The first time I heard Vampire Weekend’s “Diane Young” lit up dormant parts of my 20-something mind. The song was delightful and eerie, like an indie-rock electric-shocked rockabilly ditty, littered with lyrics as clever as its double-meaning name. It was March 2013, and the first glimpse of the New York band’s third album, “Modern Vampires Of The City,” hit me like a speeding Saab. It would take me a few more years to make it professionally, but I immediately hit the internet to write my passionate stance on the dizzying track.
At the time, my channel of choice for musical dissection was the easy-to-scroll and reblog platform, Tumblr. Along with countless other self-proclaimed fangirls, I’ve spent my days reposting high-res photos of my favorite bands, commenting on posts with unreadable admiration, and writing dissertations based on a single line of lyrics. If you identified as someone with an irresistible desire to connect with like-minded people who were obsessed with music and equally disenchanted with the aging process, the music released that year was an embarrassment of riches. “Pure Heroine” by Lorde, “AM” by Arctic Monkeys, the 1975 self-titled album, were all available for the soundtrack to my quarter-life crisis, and strangers I only knew by names of user they had pulled from their favorite tunes were there to heal me and sympathize with my quest to go to one more show.
When we weren’t swapping tour itineraries in hopes of taking our friendships from online to real life, we were stocking our closets with clothes that matched the “soft grunge” aesthetic of the era. Tumblr, lining up for concerts in leather jackets decorated with enamel pins. , donning red lipstick and bringing the lyrics to The Neighborhood’s 2013 hit “Sweat Weather” to life by shaking “small high waisted shorts”. Unlike Twitter, Facebook, and YouTube in the early 2010s, where writing down your thoughts felt like shouting into the void, or worse, at your high school relatives and friends, Tumblr engendered a sense of community, where you couldn’t just talk to an audience but In fact to feel heard.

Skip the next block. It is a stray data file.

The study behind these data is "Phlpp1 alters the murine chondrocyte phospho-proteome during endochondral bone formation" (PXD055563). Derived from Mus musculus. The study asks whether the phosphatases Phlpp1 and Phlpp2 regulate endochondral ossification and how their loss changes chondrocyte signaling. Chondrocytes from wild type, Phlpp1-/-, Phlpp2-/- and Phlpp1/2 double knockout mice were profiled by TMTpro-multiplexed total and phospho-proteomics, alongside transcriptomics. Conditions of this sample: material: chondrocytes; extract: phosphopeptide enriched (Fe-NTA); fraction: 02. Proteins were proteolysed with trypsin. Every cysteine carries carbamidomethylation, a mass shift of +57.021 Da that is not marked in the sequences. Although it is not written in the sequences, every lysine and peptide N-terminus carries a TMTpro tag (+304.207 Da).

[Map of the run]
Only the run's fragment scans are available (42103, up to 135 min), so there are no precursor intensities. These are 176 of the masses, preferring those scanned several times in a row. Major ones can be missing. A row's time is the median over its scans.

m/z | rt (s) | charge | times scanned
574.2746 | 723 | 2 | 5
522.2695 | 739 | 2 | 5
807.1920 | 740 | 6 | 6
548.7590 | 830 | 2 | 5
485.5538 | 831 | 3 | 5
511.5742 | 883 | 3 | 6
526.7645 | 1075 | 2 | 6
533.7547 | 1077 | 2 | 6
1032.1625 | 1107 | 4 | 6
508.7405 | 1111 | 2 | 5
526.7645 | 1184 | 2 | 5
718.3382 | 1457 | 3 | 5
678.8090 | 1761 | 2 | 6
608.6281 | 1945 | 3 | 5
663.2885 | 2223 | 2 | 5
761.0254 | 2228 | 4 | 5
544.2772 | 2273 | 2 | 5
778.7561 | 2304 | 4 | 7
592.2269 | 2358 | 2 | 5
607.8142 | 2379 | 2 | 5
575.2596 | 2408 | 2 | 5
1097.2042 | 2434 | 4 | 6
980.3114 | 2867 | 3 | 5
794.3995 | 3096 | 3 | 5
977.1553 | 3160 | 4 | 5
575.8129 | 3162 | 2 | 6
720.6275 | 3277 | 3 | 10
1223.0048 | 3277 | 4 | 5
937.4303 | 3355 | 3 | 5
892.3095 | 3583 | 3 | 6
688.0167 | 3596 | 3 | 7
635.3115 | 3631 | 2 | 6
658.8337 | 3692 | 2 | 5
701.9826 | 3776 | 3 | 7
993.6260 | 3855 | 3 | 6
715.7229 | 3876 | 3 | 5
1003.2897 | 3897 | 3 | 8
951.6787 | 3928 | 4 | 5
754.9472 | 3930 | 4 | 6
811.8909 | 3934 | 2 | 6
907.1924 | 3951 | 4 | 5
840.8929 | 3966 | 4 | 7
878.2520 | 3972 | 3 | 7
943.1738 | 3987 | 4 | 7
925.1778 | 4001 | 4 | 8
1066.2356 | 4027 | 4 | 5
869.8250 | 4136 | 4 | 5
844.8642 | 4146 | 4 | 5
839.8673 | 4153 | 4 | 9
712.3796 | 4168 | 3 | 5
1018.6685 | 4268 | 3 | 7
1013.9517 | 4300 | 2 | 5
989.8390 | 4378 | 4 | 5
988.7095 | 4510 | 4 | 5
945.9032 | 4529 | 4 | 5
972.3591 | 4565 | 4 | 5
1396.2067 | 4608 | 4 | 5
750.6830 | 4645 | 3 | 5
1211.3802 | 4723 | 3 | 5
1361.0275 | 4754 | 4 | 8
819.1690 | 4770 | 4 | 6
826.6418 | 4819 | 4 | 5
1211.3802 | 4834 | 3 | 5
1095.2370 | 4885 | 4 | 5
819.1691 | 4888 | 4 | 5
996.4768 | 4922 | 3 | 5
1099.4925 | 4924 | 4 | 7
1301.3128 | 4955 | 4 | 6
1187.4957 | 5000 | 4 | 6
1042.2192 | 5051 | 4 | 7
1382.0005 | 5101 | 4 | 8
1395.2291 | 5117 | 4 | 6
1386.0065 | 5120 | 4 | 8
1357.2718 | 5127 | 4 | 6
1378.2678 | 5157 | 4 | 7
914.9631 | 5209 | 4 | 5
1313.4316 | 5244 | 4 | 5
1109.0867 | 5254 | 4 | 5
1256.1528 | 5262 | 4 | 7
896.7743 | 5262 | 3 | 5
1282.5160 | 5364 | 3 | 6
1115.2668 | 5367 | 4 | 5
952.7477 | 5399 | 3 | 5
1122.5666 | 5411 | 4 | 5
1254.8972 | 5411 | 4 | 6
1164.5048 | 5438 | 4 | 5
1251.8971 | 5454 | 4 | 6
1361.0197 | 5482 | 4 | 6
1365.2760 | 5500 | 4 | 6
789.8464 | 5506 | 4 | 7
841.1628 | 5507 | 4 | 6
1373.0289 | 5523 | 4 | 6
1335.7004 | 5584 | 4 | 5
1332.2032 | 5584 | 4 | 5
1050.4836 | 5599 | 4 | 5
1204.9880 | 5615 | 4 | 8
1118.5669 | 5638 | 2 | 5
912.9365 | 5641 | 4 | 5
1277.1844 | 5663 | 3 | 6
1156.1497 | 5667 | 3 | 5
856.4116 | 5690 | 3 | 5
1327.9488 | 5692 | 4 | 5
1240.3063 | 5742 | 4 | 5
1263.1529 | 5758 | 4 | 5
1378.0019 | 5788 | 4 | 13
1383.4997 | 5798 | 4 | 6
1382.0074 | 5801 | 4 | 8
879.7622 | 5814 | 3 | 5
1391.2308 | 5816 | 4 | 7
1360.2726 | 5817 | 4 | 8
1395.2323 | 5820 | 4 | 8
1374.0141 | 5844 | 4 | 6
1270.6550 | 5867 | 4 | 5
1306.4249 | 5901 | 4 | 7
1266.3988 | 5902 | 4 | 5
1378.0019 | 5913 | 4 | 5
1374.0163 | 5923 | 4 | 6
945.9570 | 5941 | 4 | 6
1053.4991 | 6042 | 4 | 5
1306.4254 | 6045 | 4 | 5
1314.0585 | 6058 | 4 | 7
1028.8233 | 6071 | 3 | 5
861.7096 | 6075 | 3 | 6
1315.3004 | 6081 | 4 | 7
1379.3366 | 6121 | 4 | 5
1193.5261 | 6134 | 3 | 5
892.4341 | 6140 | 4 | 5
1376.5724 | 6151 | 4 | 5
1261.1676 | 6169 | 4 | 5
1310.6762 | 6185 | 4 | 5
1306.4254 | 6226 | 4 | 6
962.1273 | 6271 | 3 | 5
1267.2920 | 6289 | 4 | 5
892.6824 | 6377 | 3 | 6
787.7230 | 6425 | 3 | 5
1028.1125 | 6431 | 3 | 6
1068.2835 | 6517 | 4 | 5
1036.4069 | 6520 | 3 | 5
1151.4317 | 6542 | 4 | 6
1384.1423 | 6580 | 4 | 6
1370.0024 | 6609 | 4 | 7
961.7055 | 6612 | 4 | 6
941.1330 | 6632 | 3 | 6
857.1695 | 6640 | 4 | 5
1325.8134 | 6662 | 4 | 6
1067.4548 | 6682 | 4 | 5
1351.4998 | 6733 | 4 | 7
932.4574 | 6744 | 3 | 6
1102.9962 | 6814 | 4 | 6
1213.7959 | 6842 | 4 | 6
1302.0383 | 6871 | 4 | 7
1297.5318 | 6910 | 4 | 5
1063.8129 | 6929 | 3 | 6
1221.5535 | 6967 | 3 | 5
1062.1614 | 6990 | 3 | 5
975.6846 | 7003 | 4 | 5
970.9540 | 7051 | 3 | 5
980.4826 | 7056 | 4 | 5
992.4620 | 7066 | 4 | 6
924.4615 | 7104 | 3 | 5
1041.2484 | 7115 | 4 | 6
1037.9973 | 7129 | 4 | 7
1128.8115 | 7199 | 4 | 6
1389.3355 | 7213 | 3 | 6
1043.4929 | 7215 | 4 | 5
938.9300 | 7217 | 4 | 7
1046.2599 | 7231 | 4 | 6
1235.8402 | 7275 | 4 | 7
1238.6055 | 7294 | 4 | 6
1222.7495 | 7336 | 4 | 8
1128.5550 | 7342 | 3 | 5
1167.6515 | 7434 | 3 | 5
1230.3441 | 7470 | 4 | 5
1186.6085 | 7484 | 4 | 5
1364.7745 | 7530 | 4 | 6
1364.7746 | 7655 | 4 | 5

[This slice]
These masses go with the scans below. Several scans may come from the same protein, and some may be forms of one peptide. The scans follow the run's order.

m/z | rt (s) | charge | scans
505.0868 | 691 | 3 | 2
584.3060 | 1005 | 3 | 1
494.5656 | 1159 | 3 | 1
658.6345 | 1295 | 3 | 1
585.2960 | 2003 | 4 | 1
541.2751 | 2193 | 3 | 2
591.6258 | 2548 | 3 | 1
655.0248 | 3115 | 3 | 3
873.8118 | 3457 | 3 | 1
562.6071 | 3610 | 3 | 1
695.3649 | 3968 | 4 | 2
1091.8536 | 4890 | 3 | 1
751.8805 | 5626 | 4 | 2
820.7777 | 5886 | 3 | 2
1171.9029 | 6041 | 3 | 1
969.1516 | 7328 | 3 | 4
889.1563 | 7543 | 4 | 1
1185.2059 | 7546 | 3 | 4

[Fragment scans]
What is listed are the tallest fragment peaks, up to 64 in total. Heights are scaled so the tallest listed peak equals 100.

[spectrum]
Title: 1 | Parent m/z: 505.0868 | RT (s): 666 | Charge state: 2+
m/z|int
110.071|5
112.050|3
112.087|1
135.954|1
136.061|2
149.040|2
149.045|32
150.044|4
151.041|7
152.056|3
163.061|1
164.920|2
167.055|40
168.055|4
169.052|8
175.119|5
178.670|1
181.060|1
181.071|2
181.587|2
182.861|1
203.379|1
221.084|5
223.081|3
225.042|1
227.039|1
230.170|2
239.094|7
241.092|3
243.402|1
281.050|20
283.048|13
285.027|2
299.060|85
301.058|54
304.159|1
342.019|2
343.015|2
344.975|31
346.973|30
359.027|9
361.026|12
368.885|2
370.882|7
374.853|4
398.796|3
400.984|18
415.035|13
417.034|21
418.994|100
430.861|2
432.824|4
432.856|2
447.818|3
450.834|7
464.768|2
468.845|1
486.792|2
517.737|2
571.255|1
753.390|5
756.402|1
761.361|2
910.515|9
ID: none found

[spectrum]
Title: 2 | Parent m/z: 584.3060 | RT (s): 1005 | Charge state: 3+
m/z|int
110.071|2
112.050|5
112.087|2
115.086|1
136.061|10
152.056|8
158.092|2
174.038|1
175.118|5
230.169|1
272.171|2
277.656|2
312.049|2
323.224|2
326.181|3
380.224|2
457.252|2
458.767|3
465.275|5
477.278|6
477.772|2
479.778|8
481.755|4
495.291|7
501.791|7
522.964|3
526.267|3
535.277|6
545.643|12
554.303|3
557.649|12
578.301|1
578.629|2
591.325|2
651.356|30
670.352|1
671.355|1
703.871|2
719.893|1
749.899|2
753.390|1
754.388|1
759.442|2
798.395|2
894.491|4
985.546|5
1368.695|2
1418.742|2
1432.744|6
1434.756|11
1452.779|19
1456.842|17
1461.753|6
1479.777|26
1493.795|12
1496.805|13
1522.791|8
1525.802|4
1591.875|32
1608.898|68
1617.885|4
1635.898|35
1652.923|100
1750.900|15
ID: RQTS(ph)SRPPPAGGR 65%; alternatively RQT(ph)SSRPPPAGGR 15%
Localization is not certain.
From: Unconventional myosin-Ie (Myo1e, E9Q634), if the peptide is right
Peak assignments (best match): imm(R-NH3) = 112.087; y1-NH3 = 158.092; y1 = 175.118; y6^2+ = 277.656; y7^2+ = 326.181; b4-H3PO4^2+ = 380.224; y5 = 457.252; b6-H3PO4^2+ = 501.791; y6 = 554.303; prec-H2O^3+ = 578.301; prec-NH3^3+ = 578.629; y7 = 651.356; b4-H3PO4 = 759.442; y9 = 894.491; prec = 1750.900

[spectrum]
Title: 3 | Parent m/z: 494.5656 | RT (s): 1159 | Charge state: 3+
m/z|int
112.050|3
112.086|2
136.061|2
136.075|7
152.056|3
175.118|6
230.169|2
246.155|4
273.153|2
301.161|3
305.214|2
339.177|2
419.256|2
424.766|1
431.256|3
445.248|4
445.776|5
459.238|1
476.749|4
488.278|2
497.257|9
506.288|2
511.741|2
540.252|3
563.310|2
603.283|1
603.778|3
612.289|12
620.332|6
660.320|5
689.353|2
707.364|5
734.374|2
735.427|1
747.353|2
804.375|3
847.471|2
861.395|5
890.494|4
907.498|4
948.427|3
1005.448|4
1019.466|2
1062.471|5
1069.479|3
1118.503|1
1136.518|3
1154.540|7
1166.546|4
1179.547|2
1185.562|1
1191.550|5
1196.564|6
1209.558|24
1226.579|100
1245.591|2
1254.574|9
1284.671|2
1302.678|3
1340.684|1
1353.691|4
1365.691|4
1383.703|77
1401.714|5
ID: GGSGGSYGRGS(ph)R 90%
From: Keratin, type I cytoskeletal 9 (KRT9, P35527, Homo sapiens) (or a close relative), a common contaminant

Vampire Weekend’s first two albums, 2008’s self-titled LP and 2010’s ‘Contra’ introduced the world to four friends wearing Columbia University polo shirts eager to write about class and status on infectious tracks steeped in ‘Afropop. With their third album, however, they opted to shed the subject matter and sound of their previous releases for more nuanced storytelling and complex musicality.
“That music was exciting,” frontman Ezra Koenig wrote in a heartfelt Instagram post on the album’s anniversary. “It was a far cry from our more ‘studio album’. ‘MVOTC’ didn’t have songs like ‘A-Punk’ or ‘Cousins’, which started out as riffs and started to come to life in the rehearsal room. It is an album of more deliberate composition and detailed, patient recording.
The risk of turning in another direction paid off. ‘MVOTC’ debuted at No. 1 on the Billboard charts, NME named it one of the 50 best albums of 2013, it won Best Alternative Music Album at the 2014 Grammys, and it ignited a music-writing spark in me that would continue to burn for years to come.